Winner 2013 Webby Awards for Best Political Website
Top Banner, Site wide
Apr 18, 2014

 Choose a size
Text Size

Top Leaderboard, Site wide

The Energy Revolution Is In Reverse




The Divide


Truthdig Bazaar
The Mitfords

The Mitfords

By Charlotte Mosley
$26.37


Peace Be Upon You

By Zachary Karabell
17.79

more items

 
Report

Political Football Over Disaster Relief: Another Argument for Public Banking

Email this item Email    Print this item Print    Share this item... Share

Posted on Jan 4, 2013
The National Guard (CC BY 2.0)

New Jersey National Guard troops assist displaced residents in Hoboken in late October.

By Ellen Brown, Web of Debt

(Page 2)

For federal aid programs:

* Victims are required to first apply for loans before qualifying to apply for FEMA aid, placing the economic cost of the disaster on the individual victim.

*  Aid programs favor those who can take on debt, further exacerbating pre-existing inequalities among residents.

*  Federal programs are inflexible and fail to meet even basic individual and community needs.

Advertisement

Square, Site wide
*  Relief options are not clearly communicated or well understood. Policies are so complex that even lawyers are confused.

Except for temporary living costs, FEMA grants are accessible only after the homeowner, renter or business applies for an SBA loan.  If the applicant qualifies for a loan, he or she is not likely to be provided further FEMA aid. Disaster loans are made through FEMA on the basis of credit history, and favorable interest rates are available only if the applicant cannot get credit elsewhere. That means favorable interest rates are offered only if an applicant cannot qualify for credit through a commercial bank.  When the banks got in trouble themselves, the Fed dropped the Fed funds rate (the rate at which they borrow from each other) to nearly zero.  But no such relief is extended to disaster victims.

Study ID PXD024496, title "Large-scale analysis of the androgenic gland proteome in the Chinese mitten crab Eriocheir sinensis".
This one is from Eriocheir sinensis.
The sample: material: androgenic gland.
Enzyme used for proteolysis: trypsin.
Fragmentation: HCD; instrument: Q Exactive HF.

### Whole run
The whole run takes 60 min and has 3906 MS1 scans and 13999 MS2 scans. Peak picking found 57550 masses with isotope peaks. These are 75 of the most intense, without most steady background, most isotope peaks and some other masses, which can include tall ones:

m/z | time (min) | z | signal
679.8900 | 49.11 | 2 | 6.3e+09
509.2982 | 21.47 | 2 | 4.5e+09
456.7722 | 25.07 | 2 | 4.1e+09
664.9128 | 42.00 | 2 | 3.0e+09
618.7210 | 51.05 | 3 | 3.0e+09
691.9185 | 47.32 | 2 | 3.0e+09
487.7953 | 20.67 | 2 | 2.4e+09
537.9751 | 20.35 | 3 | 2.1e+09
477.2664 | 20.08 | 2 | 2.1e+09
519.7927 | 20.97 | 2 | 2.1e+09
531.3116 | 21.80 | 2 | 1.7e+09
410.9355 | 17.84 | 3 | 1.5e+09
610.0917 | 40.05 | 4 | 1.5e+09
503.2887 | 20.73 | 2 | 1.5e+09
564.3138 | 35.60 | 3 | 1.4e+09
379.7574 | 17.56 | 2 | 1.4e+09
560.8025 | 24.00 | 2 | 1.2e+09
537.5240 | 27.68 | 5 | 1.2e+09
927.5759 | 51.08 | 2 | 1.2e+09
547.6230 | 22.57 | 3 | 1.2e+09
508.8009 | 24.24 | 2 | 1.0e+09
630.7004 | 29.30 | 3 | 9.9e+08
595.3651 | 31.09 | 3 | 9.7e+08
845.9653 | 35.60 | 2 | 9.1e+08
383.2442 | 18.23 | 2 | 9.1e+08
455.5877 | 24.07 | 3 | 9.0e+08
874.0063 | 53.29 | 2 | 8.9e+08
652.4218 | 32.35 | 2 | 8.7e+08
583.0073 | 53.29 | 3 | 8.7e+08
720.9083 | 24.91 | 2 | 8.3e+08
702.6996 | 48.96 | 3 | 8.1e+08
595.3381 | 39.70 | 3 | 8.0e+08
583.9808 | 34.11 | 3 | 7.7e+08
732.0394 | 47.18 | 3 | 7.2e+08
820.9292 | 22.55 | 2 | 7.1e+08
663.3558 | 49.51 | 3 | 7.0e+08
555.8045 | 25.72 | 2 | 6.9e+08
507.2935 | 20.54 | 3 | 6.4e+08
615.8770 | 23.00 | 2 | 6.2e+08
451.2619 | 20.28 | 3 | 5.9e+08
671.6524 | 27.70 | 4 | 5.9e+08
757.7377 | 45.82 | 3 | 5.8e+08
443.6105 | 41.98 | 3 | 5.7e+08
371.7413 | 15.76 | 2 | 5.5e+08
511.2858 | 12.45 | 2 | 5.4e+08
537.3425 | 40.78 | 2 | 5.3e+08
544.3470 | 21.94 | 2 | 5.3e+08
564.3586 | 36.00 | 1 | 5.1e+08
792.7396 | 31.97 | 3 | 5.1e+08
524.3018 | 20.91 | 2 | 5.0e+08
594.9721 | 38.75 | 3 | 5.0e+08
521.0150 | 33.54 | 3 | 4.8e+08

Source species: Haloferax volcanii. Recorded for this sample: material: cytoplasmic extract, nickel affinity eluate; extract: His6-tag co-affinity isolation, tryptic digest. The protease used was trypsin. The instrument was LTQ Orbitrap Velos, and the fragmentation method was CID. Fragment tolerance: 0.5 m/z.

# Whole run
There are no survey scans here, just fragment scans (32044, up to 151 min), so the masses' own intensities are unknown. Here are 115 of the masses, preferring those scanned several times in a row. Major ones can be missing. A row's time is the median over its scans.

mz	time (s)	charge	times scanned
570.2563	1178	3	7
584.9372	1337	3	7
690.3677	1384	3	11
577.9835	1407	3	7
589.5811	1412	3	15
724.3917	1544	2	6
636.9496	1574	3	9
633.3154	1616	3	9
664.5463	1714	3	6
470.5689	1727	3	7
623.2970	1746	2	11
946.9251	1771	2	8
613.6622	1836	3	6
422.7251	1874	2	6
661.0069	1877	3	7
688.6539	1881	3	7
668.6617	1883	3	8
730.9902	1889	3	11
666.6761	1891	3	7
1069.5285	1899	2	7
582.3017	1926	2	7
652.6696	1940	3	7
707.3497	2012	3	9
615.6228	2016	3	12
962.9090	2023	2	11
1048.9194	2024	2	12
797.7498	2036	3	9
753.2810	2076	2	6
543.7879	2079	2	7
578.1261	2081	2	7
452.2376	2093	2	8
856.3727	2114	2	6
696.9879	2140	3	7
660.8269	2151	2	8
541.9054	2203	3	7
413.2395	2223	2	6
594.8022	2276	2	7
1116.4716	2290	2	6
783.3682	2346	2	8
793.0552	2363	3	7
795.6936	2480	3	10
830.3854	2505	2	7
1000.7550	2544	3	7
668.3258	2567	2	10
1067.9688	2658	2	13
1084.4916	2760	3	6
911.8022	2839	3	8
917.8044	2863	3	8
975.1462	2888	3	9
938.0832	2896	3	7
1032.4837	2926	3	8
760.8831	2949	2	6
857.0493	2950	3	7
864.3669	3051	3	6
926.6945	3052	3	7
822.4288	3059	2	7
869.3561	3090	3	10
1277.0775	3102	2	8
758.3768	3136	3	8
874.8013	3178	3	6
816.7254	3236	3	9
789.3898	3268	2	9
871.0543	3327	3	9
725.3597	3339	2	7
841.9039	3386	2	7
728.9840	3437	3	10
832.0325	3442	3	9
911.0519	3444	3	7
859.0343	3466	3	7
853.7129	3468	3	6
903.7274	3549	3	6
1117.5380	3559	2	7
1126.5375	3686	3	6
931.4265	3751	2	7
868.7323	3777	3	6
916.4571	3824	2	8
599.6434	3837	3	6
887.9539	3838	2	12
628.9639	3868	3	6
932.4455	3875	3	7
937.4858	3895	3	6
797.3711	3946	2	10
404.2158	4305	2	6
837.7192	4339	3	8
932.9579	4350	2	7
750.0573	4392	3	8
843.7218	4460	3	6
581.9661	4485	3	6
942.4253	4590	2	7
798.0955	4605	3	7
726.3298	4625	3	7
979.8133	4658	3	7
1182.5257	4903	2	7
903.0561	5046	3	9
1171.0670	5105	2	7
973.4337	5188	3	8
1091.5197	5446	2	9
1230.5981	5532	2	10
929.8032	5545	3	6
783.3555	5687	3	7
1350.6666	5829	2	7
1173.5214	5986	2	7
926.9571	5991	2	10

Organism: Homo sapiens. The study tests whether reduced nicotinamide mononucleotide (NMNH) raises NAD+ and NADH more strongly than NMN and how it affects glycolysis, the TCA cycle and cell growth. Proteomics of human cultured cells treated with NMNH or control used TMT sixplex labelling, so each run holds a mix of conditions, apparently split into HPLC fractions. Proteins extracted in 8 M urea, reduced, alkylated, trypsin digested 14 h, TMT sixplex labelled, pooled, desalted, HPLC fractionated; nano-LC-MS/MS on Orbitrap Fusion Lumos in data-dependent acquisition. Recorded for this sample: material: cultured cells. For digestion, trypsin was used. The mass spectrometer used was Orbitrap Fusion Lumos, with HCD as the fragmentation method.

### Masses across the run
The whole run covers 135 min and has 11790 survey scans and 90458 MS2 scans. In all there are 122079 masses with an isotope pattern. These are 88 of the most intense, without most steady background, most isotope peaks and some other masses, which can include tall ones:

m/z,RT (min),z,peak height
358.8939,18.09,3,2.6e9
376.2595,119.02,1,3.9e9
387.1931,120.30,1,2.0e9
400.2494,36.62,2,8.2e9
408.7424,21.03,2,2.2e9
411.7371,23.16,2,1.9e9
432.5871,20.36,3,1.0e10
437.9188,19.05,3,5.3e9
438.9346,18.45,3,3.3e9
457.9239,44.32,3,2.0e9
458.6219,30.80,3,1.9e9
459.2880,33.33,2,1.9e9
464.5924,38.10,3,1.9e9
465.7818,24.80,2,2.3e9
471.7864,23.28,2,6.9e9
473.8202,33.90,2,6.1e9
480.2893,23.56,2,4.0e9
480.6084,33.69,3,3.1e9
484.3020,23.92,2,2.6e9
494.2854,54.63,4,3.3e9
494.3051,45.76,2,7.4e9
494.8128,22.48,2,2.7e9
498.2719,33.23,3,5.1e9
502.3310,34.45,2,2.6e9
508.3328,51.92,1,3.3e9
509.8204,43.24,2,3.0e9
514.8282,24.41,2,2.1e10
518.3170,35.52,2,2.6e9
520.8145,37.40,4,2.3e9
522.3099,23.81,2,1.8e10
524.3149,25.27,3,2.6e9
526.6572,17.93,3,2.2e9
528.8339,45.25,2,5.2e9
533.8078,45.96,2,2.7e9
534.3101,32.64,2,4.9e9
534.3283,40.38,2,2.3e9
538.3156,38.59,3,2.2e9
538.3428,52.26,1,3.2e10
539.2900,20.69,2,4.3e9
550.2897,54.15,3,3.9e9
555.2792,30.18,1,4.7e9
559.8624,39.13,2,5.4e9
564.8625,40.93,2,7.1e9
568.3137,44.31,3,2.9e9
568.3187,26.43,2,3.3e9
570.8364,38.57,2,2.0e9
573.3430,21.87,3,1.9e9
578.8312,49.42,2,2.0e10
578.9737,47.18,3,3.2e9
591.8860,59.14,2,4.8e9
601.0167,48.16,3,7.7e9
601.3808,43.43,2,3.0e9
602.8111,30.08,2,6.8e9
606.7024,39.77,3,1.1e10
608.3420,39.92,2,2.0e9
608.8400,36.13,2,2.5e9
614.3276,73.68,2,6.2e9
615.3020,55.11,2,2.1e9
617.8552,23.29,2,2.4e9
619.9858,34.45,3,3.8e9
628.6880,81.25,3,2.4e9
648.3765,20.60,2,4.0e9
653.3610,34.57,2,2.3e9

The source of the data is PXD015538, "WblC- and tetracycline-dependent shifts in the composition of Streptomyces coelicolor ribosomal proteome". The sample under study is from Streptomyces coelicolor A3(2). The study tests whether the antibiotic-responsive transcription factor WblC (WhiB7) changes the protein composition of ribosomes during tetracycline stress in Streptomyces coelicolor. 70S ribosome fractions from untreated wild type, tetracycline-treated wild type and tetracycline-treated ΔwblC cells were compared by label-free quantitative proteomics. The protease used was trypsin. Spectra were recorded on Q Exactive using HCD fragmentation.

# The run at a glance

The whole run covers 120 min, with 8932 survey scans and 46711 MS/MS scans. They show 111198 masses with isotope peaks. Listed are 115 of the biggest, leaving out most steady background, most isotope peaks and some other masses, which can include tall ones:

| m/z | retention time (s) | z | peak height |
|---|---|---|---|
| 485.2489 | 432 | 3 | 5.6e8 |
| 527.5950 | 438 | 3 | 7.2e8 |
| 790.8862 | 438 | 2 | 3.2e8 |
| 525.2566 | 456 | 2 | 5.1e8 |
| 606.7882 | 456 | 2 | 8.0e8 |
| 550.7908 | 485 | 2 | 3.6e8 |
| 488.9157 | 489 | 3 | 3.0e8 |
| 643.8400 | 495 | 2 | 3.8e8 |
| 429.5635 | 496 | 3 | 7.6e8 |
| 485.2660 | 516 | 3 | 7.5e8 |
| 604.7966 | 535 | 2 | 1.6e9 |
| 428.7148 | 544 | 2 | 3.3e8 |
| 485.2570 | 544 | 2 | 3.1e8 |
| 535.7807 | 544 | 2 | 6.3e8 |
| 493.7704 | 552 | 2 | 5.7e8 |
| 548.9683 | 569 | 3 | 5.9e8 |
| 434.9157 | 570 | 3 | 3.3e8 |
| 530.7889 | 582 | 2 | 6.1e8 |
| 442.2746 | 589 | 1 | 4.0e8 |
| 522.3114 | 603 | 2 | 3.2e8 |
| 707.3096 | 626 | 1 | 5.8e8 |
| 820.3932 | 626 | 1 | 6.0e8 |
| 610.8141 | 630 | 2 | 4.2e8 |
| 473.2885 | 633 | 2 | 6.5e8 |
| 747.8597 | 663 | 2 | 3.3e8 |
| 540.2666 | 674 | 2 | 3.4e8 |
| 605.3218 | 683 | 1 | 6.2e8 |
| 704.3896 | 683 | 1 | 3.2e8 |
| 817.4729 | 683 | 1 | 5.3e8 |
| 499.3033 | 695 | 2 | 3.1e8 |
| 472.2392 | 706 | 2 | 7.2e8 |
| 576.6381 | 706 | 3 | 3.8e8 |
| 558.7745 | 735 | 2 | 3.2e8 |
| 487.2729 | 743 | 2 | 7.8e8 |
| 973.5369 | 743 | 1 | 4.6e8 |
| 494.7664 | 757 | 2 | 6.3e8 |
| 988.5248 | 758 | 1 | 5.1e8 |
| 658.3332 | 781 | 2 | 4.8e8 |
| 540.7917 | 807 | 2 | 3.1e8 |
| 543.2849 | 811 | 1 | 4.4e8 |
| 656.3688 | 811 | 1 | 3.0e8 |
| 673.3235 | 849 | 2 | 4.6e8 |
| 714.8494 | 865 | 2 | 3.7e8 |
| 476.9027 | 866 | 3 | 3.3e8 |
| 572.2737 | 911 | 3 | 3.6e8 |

There is no FEMA money for small businesses other than loans, and businesses have difficulty taking on debt when they don’t know when they will be able to reopen. The small business application is reported to be at least 30 pages long, and is often difficult to complete because flooding has destroyed much of the required paperwork.

Many homeowners were strained by mortgages that were underwater prior to the storm, and their properties have now depreciated to the point of having no market value at all.  They have no choice but to try to rebuild, but how can they take on more debt?  The focus on lending, says the report, moves money from the victims of disaster into the hands of loan servicers, who make enormous profits off these loans.

A Better Model: Disaster Relief in North Dakota

That is the state of disaster relief in most parts of the country, but one state has developed a different model – North Dakota. North Dakota is the only state in the union to have its own state-owned bank. The Bank of North Dakota (BND) has a mandate to serve the public interest, and it has no shareholders other than the state itself.  That gives it wide-reaching flexibility in emergencies, allowing it to act quickly to catalyze and coordinate resources.

The BND’s emergency capabilities were demonstrated in 1997, when record flooding and fires devastated Grand Forks, North Dakota. The town and its sister city, East Grand Forks on the Minnesota side of the river, lay in ruins. Floodwaters covered virtually the entire city and took weeks to fully recede. Property losses topped $3.5 billion.


New and Improved Comments

If you have trouble leaving a comment, review this help page. Still having problems? Let us know. If you find yourself moderated, take a moment to review our comment policy.

Newsletter

sign up to get updates


 
 
Right 1, Site wide - BlogAds Premium
 
Right 2, Site wide - Blogads
 
Join the Liberal Blog Advertising Network
 
 
 
Right Skyscraper, Site Wide
 
Join the Liberal Blog Advertising Network
 

A Progressive Journal of News and Opinion   Publisher, Zuade Kaufman   Editor, Robert Scheer
© 2014 Truthdig, LLC. All rights reserved.